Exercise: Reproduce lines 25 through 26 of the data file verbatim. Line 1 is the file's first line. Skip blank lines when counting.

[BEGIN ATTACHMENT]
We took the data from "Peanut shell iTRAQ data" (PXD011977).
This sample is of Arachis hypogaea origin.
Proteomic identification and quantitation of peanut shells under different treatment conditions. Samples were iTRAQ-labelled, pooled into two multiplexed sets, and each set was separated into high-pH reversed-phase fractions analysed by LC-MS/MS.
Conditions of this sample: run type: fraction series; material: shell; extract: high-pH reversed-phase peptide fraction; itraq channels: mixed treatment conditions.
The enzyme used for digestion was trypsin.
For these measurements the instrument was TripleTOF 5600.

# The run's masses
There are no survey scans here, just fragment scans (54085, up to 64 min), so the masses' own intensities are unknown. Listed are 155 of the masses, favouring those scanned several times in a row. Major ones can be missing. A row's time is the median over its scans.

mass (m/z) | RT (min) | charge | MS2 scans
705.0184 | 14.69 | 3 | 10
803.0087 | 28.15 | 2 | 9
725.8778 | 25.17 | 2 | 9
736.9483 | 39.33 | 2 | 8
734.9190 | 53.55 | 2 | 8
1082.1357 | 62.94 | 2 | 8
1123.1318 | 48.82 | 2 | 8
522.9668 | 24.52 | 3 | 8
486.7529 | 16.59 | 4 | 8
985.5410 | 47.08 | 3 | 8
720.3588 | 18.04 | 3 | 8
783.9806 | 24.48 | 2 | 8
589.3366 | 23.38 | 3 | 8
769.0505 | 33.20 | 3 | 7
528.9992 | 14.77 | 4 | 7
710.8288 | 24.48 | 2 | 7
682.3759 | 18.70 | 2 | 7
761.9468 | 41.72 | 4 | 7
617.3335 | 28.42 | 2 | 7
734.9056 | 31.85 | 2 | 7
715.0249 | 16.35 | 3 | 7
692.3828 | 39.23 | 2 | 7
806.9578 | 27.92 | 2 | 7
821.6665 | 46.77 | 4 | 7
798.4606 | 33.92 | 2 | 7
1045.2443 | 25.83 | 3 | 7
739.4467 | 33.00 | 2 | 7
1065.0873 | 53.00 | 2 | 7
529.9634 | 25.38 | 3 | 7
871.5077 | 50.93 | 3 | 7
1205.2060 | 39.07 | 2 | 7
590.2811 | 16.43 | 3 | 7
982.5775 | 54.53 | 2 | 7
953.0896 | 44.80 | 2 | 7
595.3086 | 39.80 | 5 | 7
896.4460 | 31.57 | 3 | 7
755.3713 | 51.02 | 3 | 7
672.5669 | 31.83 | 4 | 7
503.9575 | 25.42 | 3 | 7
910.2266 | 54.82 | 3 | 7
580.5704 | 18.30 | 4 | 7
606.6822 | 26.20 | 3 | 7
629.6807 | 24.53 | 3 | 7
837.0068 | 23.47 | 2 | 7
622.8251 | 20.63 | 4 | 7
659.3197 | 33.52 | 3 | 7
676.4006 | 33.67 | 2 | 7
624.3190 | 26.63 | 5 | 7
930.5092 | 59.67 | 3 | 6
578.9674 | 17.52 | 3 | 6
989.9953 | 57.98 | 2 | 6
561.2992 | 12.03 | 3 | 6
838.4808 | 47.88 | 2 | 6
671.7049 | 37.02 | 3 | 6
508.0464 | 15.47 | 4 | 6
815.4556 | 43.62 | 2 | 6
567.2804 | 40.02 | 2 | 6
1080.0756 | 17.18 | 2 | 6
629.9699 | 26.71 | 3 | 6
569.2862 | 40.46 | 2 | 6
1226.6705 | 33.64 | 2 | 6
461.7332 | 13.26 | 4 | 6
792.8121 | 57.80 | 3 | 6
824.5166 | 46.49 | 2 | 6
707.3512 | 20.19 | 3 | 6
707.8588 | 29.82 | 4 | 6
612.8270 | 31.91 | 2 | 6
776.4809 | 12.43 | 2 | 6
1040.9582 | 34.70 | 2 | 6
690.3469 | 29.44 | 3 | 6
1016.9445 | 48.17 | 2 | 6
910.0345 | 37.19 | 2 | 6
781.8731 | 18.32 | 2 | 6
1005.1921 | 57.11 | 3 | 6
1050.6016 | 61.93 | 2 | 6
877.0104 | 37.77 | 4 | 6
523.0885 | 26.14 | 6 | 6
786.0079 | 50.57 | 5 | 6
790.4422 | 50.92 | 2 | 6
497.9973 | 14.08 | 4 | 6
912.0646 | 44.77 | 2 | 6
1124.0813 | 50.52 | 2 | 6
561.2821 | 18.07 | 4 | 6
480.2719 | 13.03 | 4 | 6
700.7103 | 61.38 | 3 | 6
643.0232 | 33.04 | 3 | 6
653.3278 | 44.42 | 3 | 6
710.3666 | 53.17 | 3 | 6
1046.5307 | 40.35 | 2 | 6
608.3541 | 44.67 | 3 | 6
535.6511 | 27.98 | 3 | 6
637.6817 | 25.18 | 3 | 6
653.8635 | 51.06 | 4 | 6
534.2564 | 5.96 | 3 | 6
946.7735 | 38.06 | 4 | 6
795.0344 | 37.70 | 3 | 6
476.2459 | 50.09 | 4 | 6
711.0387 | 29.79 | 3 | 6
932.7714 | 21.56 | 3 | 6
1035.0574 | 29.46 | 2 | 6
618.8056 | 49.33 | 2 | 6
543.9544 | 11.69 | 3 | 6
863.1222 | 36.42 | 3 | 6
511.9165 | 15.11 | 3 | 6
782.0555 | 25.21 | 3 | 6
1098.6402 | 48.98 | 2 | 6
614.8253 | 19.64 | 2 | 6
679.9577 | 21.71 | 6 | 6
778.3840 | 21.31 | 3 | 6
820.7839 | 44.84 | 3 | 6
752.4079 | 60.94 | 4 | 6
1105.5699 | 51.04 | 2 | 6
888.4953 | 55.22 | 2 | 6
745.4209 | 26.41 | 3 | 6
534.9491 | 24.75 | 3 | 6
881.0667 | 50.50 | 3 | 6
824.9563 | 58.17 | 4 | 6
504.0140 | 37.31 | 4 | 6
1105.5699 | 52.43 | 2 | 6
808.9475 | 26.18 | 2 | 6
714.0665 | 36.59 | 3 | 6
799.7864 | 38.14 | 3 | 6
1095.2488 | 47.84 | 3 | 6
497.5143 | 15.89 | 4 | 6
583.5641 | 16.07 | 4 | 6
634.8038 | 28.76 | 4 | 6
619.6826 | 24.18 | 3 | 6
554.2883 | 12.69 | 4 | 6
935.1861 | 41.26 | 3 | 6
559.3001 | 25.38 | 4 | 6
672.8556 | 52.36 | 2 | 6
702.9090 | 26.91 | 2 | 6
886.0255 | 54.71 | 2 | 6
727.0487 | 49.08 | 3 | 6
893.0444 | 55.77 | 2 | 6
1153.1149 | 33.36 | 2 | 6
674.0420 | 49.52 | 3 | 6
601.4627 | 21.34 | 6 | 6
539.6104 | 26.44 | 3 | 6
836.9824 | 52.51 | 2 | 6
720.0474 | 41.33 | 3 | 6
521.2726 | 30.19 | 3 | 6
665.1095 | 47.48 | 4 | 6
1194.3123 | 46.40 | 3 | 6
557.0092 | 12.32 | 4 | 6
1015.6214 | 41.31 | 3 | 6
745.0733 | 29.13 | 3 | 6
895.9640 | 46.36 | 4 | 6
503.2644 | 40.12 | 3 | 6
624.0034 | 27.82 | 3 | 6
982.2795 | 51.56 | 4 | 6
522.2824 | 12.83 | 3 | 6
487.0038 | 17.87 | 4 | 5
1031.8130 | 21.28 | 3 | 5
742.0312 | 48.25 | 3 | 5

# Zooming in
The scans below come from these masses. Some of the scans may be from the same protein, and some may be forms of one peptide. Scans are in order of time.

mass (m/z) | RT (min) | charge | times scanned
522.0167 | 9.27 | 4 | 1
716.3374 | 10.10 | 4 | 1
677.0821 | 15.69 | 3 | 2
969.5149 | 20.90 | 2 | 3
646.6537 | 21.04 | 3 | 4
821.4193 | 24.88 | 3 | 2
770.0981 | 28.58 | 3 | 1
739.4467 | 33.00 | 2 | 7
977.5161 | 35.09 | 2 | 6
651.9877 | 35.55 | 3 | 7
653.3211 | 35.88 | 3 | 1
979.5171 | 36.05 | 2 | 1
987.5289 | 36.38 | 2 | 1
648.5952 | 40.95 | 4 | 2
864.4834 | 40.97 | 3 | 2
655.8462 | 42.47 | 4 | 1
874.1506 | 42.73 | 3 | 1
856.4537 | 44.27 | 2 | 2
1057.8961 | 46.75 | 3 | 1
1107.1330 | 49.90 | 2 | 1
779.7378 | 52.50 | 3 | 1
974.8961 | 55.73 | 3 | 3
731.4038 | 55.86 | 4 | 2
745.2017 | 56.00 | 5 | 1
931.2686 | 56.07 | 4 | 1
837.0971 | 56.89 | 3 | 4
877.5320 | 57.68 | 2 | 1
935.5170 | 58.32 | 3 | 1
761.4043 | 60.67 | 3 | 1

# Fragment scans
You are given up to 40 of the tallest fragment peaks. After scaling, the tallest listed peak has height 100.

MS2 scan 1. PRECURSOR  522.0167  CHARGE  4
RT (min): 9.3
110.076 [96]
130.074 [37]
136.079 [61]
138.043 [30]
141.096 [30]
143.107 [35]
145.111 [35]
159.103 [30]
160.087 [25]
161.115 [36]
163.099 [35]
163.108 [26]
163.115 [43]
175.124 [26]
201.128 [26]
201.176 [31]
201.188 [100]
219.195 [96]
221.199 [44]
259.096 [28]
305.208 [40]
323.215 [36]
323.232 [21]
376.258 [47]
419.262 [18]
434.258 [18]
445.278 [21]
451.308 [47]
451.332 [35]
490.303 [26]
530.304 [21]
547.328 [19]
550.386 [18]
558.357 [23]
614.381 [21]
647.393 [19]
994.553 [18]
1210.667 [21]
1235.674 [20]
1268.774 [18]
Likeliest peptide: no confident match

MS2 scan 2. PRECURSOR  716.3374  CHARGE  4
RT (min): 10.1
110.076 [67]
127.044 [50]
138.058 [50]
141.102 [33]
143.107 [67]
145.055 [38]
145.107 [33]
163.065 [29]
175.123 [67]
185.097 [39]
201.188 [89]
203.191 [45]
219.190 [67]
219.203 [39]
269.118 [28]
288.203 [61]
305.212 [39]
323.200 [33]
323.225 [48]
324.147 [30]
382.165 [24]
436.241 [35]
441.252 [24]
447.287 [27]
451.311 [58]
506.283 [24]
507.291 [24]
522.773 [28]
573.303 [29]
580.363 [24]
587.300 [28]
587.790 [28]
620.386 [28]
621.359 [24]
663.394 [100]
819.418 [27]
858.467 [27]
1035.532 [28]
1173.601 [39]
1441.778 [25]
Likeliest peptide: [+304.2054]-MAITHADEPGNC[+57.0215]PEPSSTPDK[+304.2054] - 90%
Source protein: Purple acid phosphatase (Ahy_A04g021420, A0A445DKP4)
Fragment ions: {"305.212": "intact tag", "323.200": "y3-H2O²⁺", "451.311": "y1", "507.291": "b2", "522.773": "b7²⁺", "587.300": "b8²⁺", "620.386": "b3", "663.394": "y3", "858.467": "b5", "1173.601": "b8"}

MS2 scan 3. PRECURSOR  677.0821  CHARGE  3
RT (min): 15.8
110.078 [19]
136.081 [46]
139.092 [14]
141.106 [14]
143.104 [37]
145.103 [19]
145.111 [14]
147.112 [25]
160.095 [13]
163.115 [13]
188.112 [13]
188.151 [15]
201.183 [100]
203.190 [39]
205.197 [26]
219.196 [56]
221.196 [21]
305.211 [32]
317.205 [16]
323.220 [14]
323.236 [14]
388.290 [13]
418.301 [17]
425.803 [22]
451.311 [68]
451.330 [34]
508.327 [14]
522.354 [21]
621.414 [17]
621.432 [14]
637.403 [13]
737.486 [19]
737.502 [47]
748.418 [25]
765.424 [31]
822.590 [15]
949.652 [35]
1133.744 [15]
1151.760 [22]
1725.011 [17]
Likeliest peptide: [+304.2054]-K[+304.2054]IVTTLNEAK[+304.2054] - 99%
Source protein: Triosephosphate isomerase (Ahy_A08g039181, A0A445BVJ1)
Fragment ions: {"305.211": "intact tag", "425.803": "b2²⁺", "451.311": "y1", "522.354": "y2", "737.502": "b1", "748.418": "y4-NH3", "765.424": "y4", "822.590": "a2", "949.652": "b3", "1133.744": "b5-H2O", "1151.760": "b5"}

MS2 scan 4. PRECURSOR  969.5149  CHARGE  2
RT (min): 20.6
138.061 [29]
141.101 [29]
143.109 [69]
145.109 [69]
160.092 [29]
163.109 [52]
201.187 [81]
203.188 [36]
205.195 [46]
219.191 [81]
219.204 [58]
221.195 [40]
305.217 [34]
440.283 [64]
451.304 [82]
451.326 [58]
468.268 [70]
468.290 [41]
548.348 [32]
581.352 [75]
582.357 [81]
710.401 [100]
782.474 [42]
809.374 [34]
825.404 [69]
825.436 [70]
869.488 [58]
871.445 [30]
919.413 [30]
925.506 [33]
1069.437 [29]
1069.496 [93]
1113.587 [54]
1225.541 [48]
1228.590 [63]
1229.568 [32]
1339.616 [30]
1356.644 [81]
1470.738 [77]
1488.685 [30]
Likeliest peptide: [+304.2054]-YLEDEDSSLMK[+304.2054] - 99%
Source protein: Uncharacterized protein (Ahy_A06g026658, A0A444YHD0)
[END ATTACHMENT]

710.8288 | 24.48 | 2 | 7
682.3759 | 18.70 | 2 | 7